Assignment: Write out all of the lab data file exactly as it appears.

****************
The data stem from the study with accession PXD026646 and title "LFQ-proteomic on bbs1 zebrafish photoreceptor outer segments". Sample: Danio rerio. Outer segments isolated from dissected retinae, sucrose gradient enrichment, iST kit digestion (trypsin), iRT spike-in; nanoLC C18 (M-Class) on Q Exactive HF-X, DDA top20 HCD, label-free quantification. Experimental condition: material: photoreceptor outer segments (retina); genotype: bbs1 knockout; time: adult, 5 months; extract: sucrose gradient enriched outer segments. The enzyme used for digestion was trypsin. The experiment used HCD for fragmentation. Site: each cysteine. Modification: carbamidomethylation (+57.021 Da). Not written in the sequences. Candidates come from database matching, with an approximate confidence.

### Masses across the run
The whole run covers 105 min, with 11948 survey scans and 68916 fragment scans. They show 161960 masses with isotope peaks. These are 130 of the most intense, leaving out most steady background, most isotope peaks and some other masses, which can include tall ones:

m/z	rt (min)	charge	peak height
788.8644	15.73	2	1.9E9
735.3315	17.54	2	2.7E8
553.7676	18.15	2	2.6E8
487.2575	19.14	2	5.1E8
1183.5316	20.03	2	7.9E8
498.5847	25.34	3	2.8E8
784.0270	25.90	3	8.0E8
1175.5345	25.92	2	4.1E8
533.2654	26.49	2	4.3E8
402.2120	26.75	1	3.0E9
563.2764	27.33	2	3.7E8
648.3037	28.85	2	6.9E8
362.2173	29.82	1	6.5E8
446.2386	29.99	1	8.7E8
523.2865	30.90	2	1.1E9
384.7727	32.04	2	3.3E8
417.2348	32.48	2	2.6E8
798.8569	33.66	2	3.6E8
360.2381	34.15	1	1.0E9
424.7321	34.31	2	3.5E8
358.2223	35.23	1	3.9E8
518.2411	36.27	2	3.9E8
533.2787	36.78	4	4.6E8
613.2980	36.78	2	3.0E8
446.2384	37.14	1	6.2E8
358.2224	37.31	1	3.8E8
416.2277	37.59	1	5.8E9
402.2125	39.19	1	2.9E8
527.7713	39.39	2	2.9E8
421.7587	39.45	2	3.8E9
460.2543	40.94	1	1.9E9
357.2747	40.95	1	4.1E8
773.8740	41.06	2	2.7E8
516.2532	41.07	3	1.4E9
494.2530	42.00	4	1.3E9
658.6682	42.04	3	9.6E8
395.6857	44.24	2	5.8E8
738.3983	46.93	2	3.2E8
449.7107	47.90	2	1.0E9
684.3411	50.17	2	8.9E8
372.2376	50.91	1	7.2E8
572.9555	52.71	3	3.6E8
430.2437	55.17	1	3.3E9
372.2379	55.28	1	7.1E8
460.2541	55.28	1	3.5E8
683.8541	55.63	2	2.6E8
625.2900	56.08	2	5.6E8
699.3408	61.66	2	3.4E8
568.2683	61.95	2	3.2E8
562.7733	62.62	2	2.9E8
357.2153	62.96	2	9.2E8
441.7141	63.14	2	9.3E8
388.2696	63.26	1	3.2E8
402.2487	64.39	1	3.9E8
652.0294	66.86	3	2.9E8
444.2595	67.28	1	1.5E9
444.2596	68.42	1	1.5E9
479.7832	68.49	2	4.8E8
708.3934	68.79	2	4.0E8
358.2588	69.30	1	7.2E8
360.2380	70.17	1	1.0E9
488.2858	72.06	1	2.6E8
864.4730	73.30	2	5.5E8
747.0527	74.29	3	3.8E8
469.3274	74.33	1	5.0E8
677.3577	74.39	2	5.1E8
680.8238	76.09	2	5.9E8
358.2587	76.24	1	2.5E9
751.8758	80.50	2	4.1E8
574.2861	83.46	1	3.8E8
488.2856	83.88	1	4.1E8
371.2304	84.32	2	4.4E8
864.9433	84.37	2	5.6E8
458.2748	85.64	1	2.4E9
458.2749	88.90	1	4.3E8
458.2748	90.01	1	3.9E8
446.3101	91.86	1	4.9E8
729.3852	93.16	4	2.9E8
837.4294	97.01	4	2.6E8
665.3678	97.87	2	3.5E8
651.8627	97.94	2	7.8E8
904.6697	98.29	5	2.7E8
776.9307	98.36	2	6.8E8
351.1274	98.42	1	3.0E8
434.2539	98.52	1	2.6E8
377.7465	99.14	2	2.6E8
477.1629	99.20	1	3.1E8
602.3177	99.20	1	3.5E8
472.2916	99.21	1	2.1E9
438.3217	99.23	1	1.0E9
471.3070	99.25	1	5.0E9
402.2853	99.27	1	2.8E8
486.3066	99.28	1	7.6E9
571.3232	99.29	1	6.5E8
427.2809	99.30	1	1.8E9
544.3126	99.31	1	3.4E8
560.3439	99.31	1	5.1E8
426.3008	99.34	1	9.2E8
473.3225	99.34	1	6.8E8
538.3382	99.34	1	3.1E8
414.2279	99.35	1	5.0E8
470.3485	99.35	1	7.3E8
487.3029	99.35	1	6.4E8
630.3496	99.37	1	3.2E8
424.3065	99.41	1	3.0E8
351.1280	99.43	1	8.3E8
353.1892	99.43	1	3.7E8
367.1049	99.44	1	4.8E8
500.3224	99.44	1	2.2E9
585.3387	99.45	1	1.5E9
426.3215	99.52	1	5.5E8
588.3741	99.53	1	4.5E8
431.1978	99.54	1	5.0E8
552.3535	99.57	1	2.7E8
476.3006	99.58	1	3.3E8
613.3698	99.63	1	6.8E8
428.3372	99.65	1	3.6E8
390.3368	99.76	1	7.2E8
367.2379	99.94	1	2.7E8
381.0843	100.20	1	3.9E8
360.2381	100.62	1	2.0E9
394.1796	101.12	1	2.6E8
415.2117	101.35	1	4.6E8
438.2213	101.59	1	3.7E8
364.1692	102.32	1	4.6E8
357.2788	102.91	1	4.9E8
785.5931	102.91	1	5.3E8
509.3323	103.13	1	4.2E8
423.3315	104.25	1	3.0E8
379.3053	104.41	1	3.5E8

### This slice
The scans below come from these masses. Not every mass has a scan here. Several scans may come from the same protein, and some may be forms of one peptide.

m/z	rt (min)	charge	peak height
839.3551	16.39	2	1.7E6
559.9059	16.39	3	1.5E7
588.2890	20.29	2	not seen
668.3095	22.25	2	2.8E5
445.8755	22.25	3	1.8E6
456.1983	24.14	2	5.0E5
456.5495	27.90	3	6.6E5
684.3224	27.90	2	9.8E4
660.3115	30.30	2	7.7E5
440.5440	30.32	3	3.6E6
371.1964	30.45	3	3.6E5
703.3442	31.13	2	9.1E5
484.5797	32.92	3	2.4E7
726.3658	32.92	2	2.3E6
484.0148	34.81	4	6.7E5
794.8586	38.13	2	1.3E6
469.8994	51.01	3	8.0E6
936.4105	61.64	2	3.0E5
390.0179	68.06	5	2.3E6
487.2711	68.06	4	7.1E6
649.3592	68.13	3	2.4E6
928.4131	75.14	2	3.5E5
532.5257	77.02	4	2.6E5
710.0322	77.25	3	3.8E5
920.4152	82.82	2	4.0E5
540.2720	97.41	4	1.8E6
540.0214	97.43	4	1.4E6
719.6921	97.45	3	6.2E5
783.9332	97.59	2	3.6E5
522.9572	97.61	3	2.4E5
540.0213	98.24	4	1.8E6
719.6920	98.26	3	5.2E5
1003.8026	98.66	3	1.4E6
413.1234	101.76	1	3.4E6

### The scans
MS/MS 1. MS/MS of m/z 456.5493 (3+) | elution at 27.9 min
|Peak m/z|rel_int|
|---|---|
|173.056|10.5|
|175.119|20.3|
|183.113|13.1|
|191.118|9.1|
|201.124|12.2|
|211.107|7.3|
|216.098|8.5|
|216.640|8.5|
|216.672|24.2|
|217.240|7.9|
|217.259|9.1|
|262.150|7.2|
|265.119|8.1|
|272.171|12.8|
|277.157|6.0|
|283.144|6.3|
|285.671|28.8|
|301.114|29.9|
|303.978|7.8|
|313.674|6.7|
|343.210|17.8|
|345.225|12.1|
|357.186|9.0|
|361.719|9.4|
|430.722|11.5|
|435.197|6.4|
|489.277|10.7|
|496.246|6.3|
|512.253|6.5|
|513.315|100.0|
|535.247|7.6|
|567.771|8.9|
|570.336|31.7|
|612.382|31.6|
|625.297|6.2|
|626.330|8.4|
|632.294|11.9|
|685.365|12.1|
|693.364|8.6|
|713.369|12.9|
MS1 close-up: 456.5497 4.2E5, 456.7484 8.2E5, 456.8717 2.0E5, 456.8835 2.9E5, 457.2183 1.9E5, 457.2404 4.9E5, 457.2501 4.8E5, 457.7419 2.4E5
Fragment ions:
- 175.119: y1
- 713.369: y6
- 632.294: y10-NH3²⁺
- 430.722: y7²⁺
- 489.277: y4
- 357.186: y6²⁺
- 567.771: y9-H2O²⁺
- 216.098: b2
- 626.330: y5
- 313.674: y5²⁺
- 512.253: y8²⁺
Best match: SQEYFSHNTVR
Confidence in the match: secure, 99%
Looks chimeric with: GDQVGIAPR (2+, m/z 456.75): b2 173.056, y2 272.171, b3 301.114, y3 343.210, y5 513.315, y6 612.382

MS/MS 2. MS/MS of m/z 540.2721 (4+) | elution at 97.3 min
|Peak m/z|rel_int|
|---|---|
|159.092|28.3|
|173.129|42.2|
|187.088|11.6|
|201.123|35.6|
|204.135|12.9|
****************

The data stem from the study with accession PXD026646 and title "LFQ-proteomic on bbs1 zebrafish photoreceptor outer segments". Sample: Danio rerio. Outer segments isolated from dissected retinae, sucrose gradient enrichment, iST kit digestion (trypsin), iRT spike-in; nanoLC C18 (M-Class) on Q Exactive HF-X, DDA top20 HCD, label-free quantification. Experimental condition: material: photoreceptor outer segments (retina); genotype: bbs1 knockout; time: adult, 5 months; extract: sucrose gradient enriched outer segments. The enzyme used for digestion was trypsin. The experiment used HCD for fragmentation. Site: each cysteine. Modification: carbamidomethylation (+57.021 Da). Not written in the sequences. Candidates come from database matching, with an approximate confidence.

### Masses across the run
The whole run covers 105 min, with 11948 survey scans and 68916 fragment scans. They show 161960 masses with isotope peaks. These are 130 of the most intense, leaving out most steady background, most isotope peaks and some other masses, which can include tall ones:

m/z	rt (min)	charge	peak height
788.8644	15.73	2	1.9E9
735.3315	17.54	2	2.7E8
553.7676	18.15	2	2.6E8
487.2575	19.14	2	5.1E8
1183.5316	20.03	2	7.9E8
498.5847	25.34	3	2.8E8
784.0270	25.90	3	8.0E8
1175.5345	25.92	2	4.1E8
533.2654	26.49	2	4.3E8
402.2120	26.75	1	3.0E9
563.2764	27.33	2	3.7E8
648.3037	28.85	2	6.9E8
362.2173	29.82	1	6.5E8
446.2386	29.99	1	8.7E8
523.2865	30.90	2	1.1E9
384.7727	32.04	2	3.3E8
417.2348	32.48	2	2.6E8
798.8569	33.66	2	3.6E8
360.2381	34.15	1	1.0E9
424.7321	34.31	2	3.5E8
358.2223	35.23	1	3.9E8
518.2411	36.27	2	3.9E8
533.2787	36.78	4	4.6E8
613.2980	36.78	2	3.0E8
446.2384	37.14	1	6.2E8
358.2224	37.31	1	3.8E8
416.2277	37.59	1	5.8E9
402.2125	39.19	1	2.9E8
527.7713	39.39	2	2.9E8
421.7587	39.45	2	3.8E9
460.2543	40.94	1	1.9E9
357.2747	40.95	1	4.1E8
773.8740	41.06	2	2.7E8
516.2532	41.07	3	1.4E9
494.2530	42.00	4	1.3E9
658.6682	42.04	3	9.6E8
395.6857	44.24	2	5.8E8
738.3983	46.93	2	3.2E8
449.7107	47.90	2	1.0E9
684.3411	50.17	2	8.9E8
372.2376	50.91	1	7.2E8
572.9555	52.71	3	3.6E8
430.2437	55.17	1	3.3E9
372.2379	55.28	1	7.1E8
460.2541	55.28	1	3.5E8
683.8541	55.63	2	2.6E8
625.2900	56.08	2	5.6E8
699.3408	61.66	2	3.4E8
568.2683	61.95	2	3.2E8
562.7733	62.62	2	2.9E8
357.2153	62.96	2	9.2E8
441.7141	63.14	2	9.3E8
388.2696	63.26	1	3.2E8
402.2487	64.39	1	3.9E8
652.0294	66.86	3	2.9E8
444.2595	67.28	1	1.5E9
444.2596	68.42	1	1.5E9
479.7832	68.49	2	4.8E8
708.3934	68.79	2	4.0E8
358.2588	69.30	1	7.2E8
360.2380	70.17	1	1.0E9
488.2858	72.06	1	2.6E8
864.4730	73.30	2	5.5E8
747.0527	74.29	3	3.8E8
469.3274	74.33	1	5.0E8
677.3577	74.39	2	5.1E8
680.8238	76.09	2	5.9E8
358.2587	76.24	1	2.5E9
751.8758	80.50	2	4.1E8
574.2861	83.46	1	3.8E8
488.2856	83.88	1	4.1E8
371.2304	84.32	2	4.4E8
864.9433	84.37	2	5.6E8
458.2748	85.64	1	2.4E9
458.2749	88.90	1	4.3E8
458.2748	90.01	1	3.9E8
446.3101	91.86	1	4.9E8
729.3852	93.16	4	2.9E8
837.4294	97.01	4	2.6E8
665.3678	97.87	2	3.5E8
651.8627	97.94	2	7.8E8
904.6697	98.29	5	2.7E8
776.9307	98.36	2	6.8E8
351.1274	98.42	1	3.0E8
434.2539	98.52	1	2.6E8
377.7465	99.14	2	2.6E8
477.1629	99.20	1	3.1E8
602.3177	99.20	1	3.5E8
472.2916	99.21	1	2.1E9
438.3217	99.23	1	1.0E9
471.3070	99.25	1	5.0E9
402.2853	99.27	1	2.8E8
486.3066	99.28	1	7.6E9
571.3232	99.29	1	6.5E8
427.2809	99.30	1	1.8E9
544.3126	99.31	1	3.4E8
560.3439	99.31	1	5.1E8
426.3008	99.34	1	9.2E8
473.3225	99.34	1	6.8E8
538.3382	99.34	1	3.1E8
414.2279	99.35	1	5.0E8
470.3485	99.35	1	7.3E8
487.3029	99.35	1	6.4E8
630.3496	99.37	1	3.2E8
424.3065	99.41	1	3.0E8
351.1280	99.43	1	8.3E8
353.1892	99.43	1	3.7E8
367.1049	99.44	1	4.8E8
500.3224	99.44	1	2.2E9
585.3387	99.45	1	1.5E9
426.3215	99.52	1	5.5E8
588.3741	99.53	1	4.5E8
431.1978	99.54	1	5.0E8
552.3535	99.57	1	2.7E8
476.3006	99.58	1	3.3E8
613.3698	99.63	1	6.8E8
428.3372	99.65	1	3.6E8
390.3368	99.76	1	7.2E8
367.2379	99.94	1	2.7E8
381.0843	100.20	1	3.9E8
360.2381	100.62	1	2.0E9
394.1796	101.12	1	2.6E8
415.2117	101.35	1	4.6E8
438.2213	101.59	1	3.7E8
364.1692	102.32	1	4.6E8
357.2788	102.91	1	4.9E8
785.5931	102.91	1	5.3E8
509.3323	103.13	1	4.2E8
423.3315	104.25	1	3.0E8
379.3053	104.41	1	3.5E8

### This slice
The scans below come from these masses. Not every mass has a scan here. Several scans may come from the same protein, and some may be forms of one peptide.

m/z	rt (min)	charge	peak height
839.3551	16.39	2	1.7E6
559.9059	16.39	3	1.5E7
588.2890	20.29	2	not seen
668.3095	22.25	2	2.8E5
445.8755	22.25	3	1.8E6
456.1983	24.14	2	5.0E5
456.5495	27.90	3	6.6E5
684.3224	27.90	2	9.8E4
660.3115	30.30	2	7.7E5
440.5440	30.32	3	3.6E6
371.1964	30.45	3	3.6E5
703.3442	31.13	2	9.1E5
484.5797	32.92	3	2.4E7
726.3658	32.92	2	2.3E6
484.0148	34.81	4	6.7E5
794.8586	38.13	2	1.3E6
469.8994	51.01	3	8.0E6
936.4105	61.64	2	3.0E5
390.0179	68.06	5	2.3E6
487.2711	68.06	4	7.1E6
649.3592	68.13	3	2.4E6
928.4131	75.14	2	3.5E5
532.5257	77.02	4	2.6E5
710.0322	77.25	3	3.8E5
920.4152	82.82	2	4.0E5
540.2720	97.41	4	1.8E6
540.0214	97.43	4	1.4E6
719.6921	97.45	3	6.2E5
783.9332	97.59	2	3.6E5
522.9572	97.61	3	2.4E5
540.0213	98.24	4	1.8E6
719.6920	98.26	3	5.2E5
1003.8026	98.66	3	1.4E6
413.1234	101.76	1	3.4E6

### The scans
MS/MS 1. MS/MS of m/z 456.5493 (3+) | elution at 27.9 min
|Peak m/z|rel_int|
|---|---|
|173.056|10.5|
|175.119|20.3|
|183.113|13.1|
|191.118|9.1|
|201.124|12.2|
|211.107|7.3|
|216.098|8.5|
|216.640|8.5|
|216.672|24.2|
|217.240|7.9|
|217.259|9.1|
|262.150|7.2|
|265.119|8.1|
|272.171|12.8|
|277.157|6.0|
|283.144|6.3|
|285.671|28.8|
|301.114|29.9|
|303.978|7.8|
|313.674|6.7|
|343.210|17.8|
|345.225|12.1|
|357.186|9.0|
|361.719|9.4|
|430.722|11.5|
|435.197|6.4|
|489.277|10.7|
|496.246|6.3|
|512.253|6.5|
|513.315|100.0|
|535.247|7.6|
|567.771|8.9|
|570.336|31.7|
|612.382|31.6|
|625.297|6.2|
|626.330|8.4|
|632.294|11.9|
|685.365|12.1|
|693.364|8.6|
|713.369|12.9|
MS1 close-up: 456.5497 4.2E5, 456.7484 8.2E5, 456.8717 2.0E5, 456.8835 2.9E5, 457.2183 1.9E5, 457.2404 4.9E5, 457.2501 4.8E5, 457.7419 2.4E5
Fragment ions:
- 175.119: y1
- 713.369: y6
- 632.294: y10-NH3²⁺
- 430.722: y7²⁺
- 489.277: y4
- 357.186: y6²⁺
- 567.771: y9-H2O²⁺
- 216.098: b2
- 626.330: y5
- 313.674: y5²⁺
- 512.253: y8²⁺
Best match: SQEYFSHNTVR
Confidence in the match: secure, 99%
Looks chimeric with: GDQVGIAPR (2+, m/z 456.75): b2 173.056, y2 272.171, b3 301.114, y3 343.210, y5 513.315, y6 612.382

MS/MS 2. MS/MS of m/z 540.2721 (4+) | elution at 97.3 min
|Peak m/z|rel_int|
|---|---|
|159.092|28.3|
|173.129|42.2|
|187.088|11.6|
|201.123|35.6|
|204.135|12.9|